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The road to The Dark Tower has been long, and not everyone will agree it was worth the wait. The film is already gaining poor buzz among critics, something that is surely worrying to Stephen King fans who’ve been waiting decades for a film version of their long-loved series.
And true, the critics have plenty of valid complaints. The Dark Tower should never have been an action tentpole, tightly confined to a 95-minute runtime. It’s a sprawling, interconnected saga (eight books!) mixing the genres of western, sci-fi and fantasy — and it’s much better suited as a prestige TV show (a series is in the works).
Yet, the film succeeds in a lot of ways that might not be initially apparent (and is better than its 19 percent Rotten Tomatoes score suggests). Its most notable success is how it puts King’s fingerprints throughout the movie, with the film peppering its breezy runtime with enough weird fun to make even its messiest parts worth the watch. The Dark Tower may be something of a mess, but it’s not a failure.
The movie eschews almost all exposition, a risky play that has been a hallmark of both classics (2001: A Space Odyssey) and bombs (David Lynch’s oddball Dune comes to mind).
It wisely skips over hard-to-explain plot devices and trusts the audience to understand the battle of good vs. evil and the existence of magic and gunslingers. By not getting bogged down in the sprawling backstory, the script enables the film to hop between its small-scale New York City setting (as child-sized in scope as its protagonist, Jake) and the sweeping, Terry Gilliam/Time Bandits-style aesthetic found in the world of Roland the Gunslinger (Idris Elba). There’s also a third aesthetic, that of the mysterious company Trans Corporation — a steam-punk-inspired headquarters in which bad guy the Man in Black (Matthew McConaughey) orders around a group agents who aren’t shy about torturing and killing children.
If it sounds like a lot of strangeness right out of the gate, it is. While getting tossed in the deep end can be jarring, that’s part of what makes it so enjoyable. These are creative choices with a lot of moxie behind them.
The film also distils many of King’s pet philosophies and themes. The plot ditches some of the franchise’s epic qualities, instead concerning itself with the power of children, a King hallmark. One of the few parts of exposition comes at the top of the film, when simple text informs viewers that a Dark Tower stands at the center of the universe protecting everything, and it is said that the mind of a child can bring it down. Thus, The Man in Black is kidnapping kids to harness their power in an attempt to do that.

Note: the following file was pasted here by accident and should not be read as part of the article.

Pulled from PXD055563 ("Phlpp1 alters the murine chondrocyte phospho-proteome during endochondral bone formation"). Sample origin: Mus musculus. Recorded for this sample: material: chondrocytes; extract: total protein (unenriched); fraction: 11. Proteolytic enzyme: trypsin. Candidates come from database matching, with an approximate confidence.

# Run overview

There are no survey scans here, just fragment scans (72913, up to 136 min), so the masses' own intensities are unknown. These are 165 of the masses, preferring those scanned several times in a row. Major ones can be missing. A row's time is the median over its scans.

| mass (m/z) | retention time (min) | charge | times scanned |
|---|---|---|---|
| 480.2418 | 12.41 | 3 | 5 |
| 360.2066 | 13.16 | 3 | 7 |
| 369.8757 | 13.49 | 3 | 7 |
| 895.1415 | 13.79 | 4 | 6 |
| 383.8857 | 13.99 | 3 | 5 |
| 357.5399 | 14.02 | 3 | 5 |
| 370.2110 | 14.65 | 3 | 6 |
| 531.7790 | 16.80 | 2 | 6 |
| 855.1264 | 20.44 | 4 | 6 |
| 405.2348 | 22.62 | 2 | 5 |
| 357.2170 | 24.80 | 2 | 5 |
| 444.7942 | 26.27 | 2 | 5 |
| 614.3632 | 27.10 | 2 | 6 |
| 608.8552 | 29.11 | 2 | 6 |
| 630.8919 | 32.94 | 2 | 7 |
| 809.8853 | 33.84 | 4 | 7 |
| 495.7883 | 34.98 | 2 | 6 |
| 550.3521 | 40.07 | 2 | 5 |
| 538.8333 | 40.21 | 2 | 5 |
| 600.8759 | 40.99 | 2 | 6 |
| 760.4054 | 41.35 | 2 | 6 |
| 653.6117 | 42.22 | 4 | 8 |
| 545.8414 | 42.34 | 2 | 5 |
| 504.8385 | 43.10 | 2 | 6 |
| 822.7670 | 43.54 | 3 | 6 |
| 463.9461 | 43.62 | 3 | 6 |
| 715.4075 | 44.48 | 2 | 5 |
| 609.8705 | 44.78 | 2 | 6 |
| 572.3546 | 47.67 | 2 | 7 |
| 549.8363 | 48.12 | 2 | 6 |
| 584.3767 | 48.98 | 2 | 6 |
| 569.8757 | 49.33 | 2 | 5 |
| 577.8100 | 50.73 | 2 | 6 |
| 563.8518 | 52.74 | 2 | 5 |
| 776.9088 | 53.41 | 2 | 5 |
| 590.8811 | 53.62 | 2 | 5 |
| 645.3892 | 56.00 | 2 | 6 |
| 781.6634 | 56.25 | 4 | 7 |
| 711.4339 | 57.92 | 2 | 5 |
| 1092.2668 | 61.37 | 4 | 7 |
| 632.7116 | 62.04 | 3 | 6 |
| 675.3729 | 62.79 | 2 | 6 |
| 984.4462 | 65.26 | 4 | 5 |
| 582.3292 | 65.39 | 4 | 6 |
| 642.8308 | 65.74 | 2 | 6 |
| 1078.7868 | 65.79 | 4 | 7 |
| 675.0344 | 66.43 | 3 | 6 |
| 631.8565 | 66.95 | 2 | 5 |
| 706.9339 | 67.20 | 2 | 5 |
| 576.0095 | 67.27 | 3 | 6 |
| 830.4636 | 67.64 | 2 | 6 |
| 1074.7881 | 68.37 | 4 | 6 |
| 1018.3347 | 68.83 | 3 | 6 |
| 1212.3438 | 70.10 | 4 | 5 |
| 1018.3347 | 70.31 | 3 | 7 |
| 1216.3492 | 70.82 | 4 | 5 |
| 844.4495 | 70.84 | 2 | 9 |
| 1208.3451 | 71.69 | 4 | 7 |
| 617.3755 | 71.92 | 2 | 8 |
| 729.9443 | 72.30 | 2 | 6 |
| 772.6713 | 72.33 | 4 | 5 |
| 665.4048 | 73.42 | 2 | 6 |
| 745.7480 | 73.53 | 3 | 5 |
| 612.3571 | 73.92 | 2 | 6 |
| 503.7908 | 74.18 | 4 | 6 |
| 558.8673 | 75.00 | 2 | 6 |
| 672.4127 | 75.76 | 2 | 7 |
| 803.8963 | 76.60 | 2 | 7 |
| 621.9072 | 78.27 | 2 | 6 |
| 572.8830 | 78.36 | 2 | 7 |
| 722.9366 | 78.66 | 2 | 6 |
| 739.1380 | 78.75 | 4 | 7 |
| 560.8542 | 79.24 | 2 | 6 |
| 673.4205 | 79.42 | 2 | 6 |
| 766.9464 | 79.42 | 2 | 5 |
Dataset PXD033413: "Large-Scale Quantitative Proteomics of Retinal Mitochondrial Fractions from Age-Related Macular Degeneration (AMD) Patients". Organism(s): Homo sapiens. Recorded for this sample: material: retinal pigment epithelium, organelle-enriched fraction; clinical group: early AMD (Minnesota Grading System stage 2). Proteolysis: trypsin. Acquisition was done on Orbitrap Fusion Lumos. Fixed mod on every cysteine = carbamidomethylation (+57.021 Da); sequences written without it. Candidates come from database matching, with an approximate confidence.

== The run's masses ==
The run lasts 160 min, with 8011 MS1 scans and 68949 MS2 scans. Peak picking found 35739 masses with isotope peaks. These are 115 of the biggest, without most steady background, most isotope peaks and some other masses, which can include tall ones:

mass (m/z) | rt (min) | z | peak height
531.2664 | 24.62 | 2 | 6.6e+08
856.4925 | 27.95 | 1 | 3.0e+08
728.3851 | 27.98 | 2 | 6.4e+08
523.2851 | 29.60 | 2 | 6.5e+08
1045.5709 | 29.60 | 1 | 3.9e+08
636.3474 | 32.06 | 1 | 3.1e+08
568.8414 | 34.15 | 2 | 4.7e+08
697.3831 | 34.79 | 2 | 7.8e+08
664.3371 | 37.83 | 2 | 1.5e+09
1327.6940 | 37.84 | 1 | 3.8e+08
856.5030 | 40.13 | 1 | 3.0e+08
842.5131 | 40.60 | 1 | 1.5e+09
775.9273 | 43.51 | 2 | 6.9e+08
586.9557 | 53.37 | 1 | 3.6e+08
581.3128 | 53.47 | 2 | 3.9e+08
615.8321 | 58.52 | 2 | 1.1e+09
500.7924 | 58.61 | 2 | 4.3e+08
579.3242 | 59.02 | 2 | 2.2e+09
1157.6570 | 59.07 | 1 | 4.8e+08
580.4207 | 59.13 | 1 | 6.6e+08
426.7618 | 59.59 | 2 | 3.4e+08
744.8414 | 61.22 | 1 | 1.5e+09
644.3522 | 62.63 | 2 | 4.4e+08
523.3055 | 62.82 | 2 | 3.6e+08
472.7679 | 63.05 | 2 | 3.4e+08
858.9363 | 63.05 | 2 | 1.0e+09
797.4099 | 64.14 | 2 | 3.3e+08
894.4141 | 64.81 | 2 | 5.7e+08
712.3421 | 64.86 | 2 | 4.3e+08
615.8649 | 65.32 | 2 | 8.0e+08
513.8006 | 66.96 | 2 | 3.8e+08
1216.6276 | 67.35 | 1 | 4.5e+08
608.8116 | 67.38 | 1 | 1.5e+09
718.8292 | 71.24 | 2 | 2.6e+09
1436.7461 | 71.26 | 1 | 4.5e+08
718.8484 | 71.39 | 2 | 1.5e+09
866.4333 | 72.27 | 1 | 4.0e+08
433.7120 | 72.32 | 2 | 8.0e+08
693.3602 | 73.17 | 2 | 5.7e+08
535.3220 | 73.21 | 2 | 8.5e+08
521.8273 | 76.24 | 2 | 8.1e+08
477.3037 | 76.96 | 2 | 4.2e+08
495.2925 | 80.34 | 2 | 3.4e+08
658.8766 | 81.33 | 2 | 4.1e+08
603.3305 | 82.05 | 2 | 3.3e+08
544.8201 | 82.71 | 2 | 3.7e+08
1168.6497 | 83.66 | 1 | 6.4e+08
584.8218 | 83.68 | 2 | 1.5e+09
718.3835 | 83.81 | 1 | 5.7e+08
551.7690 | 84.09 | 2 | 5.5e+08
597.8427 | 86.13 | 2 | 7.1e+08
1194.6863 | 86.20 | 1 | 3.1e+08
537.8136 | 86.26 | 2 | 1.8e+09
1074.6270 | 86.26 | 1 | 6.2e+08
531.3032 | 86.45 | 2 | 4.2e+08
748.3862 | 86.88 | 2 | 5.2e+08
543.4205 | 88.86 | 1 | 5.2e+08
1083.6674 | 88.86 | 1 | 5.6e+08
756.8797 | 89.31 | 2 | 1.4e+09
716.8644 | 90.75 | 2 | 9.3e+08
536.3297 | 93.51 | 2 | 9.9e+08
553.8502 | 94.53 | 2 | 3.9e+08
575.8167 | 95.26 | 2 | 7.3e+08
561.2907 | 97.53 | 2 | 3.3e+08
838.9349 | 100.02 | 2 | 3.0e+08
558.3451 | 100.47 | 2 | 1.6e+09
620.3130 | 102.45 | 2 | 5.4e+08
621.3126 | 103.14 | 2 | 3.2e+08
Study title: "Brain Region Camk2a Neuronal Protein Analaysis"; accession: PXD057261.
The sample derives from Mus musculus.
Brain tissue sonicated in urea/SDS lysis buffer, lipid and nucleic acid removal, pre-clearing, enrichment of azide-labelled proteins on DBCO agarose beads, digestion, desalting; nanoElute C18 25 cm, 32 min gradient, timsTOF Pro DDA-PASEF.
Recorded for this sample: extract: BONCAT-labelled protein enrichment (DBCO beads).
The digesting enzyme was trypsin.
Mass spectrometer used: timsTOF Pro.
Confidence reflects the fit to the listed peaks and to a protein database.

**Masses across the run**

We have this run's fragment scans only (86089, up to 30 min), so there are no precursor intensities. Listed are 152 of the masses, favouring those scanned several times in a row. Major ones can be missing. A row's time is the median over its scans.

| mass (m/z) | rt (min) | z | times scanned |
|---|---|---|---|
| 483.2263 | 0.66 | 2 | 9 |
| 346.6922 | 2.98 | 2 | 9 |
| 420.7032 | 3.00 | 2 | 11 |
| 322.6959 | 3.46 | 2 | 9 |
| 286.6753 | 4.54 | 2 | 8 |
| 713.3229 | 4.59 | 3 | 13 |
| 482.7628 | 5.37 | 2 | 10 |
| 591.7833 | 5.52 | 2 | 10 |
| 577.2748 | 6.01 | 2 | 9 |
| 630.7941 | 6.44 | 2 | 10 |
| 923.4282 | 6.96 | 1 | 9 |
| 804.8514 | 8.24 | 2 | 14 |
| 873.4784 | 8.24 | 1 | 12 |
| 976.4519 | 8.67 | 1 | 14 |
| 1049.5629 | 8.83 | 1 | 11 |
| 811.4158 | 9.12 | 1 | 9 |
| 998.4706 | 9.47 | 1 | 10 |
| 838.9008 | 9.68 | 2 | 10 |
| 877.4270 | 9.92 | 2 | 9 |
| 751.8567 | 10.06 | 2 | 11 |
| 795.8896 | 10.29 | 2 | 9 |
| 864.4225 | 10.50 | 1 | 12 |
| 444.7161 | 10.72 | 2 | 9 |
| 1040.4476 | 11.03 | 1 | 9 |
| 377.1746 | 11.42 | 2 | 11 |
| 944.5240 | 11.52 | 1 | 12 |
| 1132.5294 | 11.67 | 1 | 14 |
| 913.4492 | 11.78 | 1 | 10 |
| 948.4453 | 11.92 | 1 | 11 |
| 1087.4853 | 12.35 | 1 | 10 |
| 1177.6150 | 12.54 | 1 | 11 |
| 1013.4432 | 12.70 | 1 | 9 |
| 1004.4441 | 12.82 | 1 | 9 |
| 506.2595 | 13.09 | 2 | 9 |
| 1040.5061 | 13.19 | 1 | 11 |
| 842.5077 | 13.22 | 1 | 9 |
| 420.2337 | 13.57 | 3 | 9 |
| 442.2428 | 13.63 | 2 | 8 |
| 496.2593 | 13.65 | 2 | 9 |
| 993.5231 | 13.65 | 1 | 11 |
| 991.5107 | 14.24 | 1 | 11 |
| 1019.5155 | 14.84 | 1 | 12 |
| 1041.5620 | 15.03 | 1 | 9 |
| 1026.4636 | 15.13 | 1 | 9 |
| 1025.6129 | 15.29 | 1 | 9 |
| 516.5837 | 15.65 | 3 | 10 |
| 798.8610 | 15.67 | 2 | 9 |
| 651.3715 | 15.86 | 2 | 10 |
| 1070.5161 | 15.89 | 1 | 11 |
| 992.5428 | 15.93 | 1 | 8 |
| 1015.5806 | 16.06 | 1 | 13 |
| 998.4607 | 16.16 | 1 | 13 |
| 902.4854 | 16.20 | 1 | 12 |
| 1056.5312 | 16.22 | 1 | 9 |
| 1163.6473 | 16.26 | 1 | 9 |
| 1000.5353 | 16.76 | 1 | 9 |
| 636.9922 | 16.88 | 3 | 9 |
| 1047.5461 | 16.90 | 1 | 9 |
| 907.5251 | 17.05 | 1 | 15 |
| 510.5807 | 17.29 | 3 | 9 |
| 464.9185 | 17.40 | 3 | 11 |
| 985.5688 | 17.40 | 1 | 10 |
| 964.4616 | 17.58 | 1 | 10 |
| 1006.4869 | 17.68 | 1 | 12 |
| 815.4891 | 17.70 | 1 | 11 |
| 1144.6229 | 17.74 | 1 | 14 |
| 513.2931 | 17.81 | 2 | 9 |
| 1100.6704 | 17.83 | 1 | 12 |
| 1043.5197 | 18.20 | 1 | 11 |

King, in many of his stories, uses childhood innocence to explain their closer relationship to the world of magic. His books approach this either by focusing on the kids themselves or having adults, usually fathers, looking back on their own memories or examining the lives of their children. And the kids almost always can see the truth, while the adults remain either ignorant of it or are killed by the otherworldly force. This force can be evil, like in the upcoming It. But in the case of Dark Tower‘s Jake (Tom Taylor), this force is good, with the young boy having a telepathic ability known as Shine (a nod to The Shining — and demonstrating yet another King hallmark: tying his works together).
And the references continue from there, not lingering but giving enough clues to entice fans. There are brief references to Excalibur, ancient structures in Roland’s world, and hidden demons. The speed with which we blaze by these components makes them equal parts absurd and flavorful.
Beyond King references, there’s also an unintentional nod to Thor, the Marvel Studios series in which Elba plays the blind warrior Heimdall. When Roland and Jake make their way to New York, Elba’s performance balances the proud stoic hero with an understated humor. If Elba had been cast in the lead role of Thor, his glowering gaze during the fish-out-of-water segments could’ve bested even the bullheaded enthusiasm of Chris Hemsworth, and made the film something other than a weaker installment of the Marvel movies. Here, leading The Dark Tower, Elba stabilizes the screen in a world of chaos. While McConaughey chews scenery, slinking through scenes like a man-sized oil slick and inflicting R-rated cruelties in a PG-13 movie, Elba stands tall and paternal.
It may not be the adaptation King fans had hoped for, but it’s an entry odd and entertaining enough that newcomers may want to explore the multiverse for themselves. “Keeping King close to its heart, it truly has not forgotten the face of its father.”
Stay tuned to Heat Vision for much more from The Dark Tower this weekend.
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